Tractate Berakoth, by , by A. Lukyn Williams, , at sacred-texts.com
M.IX. 6 (4). He that enters into a town prays two prayers—one on his entrance, and one on his exit. 4 Ben Azzai 5 says: Four, two on his entrance, and two on his exit. And one gives praise for
M.what is past, and calleth out for what is about to come. 1
17. He that entereth into a [public] bath 3 prays two prayers, one when he enters and one when he goes out. When he enters he says: "May it be pleasing before Thee, O LORD my God, that Thou wilt cause me to enter in peace, and wilt bring me out in peace And let no mischief happen to me, 4 and if any mischief happen to me let my death be
18. R. Judah says: There are three Benedictions which one must say every day: "Blessed be He who did not make me a Gentile"; "Blessed be He who did not make me a woman"; "Blessed be He who did not make me an uneducated man." 4 Blessed be He who did not make me a Gentile—"All the nations (Gentiles) are as nothing before Him." 5 Blessed be He who did not make me a woman—for a woman is under no obligation to keep the commandments. 6 Blessed be He who did not make me an uneducated person—for no uneducated person fears sin. 7
They say in parables, To what is the matter like? To a king of flesh and blood who told his servant to boil him some broth, though he had never boiled him broth in his life. The result was he burnt the broth and provoked his master. [He told him] to make him a fold to his shirt, though he had never made him a fold to a shirt in his life.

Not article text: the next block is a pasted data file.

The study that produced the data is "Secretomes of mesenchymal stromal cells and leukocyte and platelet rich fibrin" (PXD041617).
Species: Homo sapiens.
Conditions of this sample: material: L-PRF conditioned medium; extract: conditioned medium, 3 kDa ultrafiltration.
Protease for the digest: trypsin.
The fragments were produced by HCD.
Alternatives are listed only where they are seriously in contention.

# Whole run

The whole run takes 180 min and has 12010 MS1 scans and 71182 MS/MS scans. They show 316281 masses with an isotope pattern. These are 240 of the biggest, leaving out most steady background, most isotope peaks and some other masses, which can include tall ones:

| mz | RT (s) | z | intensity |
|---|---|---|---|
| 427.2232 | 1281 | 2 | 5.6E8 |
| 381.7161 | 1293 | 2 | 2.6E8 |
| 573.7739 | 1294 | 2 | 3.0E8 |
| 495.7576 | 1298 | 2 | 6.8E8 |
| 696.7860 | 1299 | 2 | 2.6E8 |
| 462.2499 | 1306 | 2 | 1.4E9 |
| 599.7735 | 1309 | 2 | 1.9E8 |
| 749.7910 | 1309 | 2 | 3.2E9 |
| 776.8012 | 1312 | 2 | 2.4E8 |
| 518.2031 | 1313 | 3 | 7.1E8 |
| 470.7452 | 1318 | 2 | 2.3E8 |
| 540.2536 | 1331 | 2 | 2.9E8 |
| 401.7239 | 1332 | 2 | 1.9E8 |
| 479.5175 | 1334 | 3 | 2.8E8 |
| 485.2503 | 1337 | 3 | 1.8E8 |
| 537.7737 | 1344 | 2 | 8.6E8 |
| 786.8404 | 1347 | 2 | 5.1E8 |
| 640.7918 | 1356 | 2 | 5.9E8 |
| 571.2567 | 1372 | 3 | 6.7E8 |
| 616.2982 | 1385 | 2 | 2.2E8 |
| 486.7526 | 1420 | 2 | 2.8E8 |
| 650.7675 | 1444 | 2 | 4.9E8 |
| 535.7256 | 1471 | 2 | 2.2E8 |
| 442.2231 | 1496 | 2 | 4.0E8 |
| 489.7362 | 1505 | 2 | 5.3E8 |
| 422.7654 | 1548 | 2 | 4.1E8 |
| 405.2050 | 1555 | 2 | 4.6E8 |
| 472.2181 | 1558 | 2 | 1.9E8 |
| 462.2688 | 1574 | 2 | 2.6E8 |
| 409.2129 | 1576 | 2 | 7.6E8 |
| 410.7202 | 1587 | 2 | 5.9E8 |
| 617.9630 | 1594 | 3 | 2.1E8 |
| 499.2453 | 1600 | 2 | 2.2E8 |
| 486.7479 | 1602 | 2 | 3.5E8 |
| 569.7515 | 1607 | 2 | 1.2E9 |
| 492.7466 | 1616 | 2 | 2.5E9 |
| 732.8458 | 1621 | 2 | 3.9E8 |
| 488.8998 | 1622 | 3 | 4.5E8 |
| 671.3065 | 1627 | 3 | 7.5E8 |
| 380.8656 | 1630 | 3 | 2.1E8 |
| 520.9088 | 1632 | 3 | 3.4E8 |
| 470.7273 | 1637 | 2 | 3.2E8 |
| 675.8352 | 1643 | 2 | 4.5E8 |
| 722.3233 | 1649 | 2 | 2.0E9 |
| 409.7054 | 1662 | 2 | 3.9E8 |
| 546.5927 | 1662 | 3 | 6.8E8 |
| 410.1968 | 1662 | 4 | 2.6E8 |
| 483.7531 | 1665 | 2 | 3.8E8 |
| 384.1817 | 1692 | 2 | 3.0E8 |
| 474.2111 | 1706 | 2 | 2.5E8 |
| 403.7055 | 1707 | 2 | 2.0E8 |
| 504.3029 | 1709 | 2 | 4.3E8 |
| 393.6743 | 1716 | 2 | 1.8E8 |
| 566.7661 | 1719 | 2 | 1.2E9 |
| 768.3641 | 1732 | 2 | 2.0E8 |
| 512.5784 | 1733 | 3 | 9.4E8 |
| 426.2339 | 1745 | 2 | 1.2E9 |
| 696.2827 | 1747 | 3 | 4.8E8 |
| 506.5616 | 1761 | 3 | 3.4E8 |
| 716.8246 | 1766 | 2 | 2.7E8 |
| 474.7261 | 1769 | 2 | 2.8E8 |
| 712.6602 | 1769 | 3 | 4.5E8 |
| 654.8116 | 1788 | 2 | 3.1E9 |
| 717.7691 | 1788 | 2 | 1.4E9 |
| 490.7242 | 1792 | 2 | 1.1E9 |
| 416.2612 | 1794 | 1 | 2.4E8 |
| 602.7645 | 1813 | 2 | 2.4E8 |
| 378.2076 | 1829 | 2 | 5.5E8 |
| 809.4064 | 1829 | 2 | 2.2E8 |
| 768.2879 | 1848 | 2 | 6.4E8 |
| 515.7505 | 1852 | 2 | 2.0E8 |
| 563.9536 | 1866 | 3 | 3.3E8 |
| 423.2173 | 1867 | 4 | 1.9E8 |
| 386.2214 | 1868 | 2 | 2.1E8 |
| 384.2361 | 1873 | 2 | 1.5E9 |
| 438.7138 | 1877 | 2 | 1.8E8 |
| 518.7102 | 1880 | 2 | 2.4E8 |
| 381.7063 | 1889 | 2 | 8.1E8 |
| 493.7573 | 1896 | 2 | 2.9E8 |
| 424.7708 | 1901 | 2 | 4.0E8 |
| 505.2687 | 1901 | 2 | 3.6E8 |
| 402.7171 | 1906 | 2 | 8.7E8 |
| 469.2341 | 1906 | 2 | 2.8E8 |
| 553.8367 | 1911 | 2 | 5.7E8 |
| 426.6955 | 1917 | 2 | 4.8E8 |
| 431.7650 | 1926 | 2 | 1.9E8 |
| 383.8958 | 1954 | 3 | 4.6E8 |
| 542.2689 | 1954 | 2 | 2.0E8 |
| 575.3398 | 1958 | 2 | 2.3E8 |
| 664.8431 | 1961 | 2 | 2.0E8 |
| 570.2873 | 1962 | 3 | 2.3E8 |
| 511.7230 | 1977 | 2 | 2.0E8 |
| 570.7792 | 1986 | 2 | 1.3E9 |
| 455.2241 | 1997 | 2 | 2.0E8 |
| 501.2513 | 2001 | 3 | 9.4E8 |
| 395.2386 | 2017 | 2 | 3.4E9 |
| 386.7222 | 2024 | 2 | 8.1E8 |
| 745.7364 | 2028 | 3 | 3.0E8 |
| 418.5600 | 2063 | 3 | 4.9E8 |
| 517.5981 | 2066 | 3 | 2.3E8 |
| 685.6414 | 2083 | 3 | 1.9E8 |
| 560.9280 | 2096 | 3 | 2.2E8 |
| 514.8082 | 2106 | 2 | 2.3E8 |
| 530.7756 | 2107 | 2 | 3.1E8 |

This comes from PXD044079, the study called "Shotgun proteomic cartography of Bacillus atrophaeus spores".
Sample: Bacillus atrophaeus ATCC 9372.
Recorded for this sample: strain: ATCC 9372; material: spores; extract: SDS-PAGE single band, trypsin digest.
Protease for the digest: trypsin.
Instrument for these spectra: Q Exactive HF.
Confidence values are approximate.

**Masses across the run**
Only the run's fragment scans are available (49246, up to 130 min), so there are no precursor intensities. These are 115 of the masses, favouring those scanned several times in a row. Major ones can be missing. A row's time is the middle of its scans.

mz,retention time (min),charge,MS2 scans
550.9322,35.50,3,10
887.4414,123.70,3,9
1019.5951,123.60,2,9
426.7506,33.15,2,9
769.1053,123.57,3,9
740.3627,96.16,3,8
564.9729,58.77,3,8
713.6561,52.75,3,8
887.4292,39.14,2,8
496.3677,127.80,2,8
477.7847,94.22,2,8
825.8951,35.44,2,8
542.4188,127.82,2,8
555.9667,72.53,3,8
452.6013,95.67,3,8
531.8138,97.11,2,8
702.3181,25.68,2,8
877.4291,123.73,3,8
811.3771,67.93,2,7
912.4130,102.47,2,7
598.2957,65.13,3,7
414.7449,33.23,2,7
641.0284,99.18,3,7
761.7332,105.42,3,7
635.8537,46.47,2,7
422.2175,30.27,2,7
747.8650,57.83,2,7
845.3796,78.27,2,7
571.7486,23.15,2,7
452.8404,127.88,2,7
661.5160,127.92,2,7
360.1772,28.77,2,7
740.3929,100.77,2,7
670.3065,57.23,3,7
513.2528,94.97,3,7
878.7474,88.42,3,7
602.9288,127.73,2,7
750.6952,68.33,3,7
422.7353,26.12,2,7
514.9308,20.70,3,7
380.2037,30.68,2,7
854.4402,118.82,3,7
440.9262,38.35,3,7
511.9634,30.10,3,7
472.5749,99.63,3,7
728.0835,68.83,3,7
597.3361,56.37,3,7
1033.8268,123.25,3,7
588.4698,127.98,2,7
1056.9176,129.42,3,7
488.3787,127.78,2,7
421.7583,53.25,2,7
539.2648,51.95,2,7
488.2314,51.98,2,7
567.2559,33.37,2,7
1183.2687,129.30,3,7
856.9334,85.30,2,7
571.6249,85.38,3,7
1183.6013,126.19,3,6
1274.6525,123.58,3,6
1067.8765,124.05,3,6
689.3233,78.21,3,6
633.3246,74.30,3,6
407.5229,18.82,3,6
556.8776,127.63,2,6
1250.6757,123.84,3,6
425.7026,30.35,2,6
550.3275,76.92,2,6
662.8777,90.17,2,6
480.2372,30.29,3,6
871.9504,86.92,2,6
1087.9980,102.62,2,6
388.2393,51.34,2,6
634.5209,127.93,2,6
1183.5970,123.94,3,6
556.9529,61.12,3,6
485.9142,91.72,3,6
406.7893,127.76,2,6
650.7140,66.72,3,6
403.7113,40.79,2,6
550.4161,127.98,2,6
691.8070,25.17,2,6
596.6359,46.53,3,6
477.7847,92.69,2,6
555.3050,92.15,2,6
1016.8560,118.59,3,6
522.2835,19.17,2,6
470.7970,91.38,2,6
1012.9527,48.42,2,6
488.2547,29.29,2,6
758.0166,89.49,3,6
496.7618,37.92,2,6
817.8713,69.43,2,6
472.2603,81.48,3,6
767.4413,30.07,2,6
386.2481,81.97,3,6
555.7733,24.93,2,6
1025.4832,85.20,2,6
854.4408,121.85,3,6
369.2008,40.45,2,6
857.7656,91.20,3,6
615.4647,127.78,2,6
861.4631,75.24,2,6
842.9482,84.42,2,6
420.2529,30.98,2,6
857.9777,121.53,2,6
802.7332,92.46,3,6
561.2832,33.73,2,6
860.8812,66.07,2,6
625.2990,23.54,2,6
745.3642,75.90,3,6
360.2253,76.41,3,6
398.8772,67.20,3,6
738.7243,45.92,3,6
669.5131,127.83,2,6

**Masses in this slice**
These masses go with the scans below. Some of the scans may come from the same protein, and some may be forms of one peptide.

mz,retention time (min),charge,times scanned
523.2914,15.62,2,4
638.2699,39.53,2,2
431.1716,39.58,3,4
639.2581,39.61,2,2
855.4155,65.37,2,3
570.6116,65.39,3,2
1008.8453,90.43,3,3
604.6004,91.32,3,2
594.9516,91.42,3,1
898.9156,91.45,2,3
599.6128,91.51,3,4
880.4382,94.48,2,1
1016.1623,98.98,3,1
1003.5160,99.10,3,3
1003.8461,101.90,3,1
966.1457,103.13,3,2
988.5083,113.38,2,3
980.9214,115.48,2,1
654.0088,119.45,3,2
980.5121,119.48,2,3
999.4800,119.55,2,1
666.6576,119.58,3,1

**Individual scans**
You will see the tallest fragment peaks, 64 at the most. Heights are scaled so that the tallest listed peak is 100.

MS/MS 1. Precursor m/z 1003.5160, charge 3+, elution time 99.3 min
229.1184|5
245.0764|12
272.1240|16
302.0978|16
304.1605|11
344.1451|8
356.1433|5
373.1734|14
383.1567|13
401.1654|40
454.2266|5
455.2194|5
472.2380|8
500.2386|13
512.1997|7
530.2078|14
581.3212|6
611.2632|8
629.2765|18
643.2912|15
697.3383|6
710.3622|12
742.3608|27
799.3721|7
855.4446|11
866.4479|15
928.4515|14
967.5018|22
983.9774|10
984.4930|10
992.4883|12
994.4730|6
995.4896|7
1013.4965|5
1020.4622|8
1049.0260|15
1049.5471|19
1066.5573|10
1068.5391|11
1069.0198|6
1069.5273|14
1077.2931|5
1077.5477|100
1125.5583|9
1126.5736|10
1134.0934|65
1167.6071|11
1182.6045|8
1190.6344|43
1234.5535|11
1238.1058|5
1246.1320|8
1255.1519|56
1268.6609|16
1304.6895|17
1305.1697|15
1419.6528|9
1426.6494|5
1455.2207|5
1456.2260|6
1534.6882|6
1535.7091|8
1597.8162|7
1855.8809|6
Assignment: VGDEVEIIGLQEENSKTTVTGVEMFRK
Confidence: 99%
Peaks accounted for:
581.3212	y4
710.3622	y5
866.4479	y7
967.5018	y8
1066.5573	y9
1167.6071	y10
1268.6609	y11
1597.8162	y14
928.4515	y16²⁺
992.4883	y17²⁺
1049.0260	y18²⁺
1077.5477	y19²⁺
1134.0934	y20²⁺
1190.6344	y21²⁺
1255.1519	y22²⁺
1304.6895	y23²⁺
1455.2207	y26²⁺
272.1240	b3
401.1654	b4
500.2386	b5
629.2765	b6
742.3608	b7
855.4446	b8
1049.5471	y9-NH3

82:5 Ben Azzai. Simeon ben Azzai (a shortened form of Azariah) was one of the famous four, Ben Azzai, Ben Zoma, Elisha ben Abujah, and Agiba (c. 110-135).
83:1 for what is past . . . for what is about to come. i.e. the substance of his two prayers both on entering and on leaving. They are thus four in all.
83:2 I acknowledge (môdeh ani). i.e. in open thankfulness and praise. Cf. ἐξομολογεῖσθαι Matt. 1125; Luke 1021; Rom. 1411, 159.
83:3 a [public] bath. It was dangerous more especially because of its elaborate heating apparatus.
83:4 happen to me (ye’ra‘ bî). Jastrow (p. 1382b) translates the parallel passage in the Gemara, T. B. 60a, "that no mischief or sin may occur through me," but the immediate reference to death seems to preclude this.
84:1 let my death be an atonement, cf. supra, p. 13. Cf. Yoma VIII. 8: "Death and the Day of Atonement make atonement, with repentance."
84:2 all like it, in the future that is to come. i.e. the fire of Gehenna.
84:3 even so . . . before Thee. Cf. Matt. 1126; Luke 1021.
84:4 an uneducated man (bôr). The first two of these Benedictions are in SA, pp. 5 sq., but for the third is given, "Who hast not made me a bondman."
84:5 Isa. 4017.
84:6 the commandments. i.e. the many religious duties, not the fundamental duties towards God and man.
84:7 no uneducated person fears sin. How can he, in Rabbinic opinion, for he has no accurate knowledge of what constitutes sin?
85:1 provoked his master. The point of the parable is, that less is expected from a Gentile, a woman, and an uneducated person. They are all ignorant of the specific religious duties.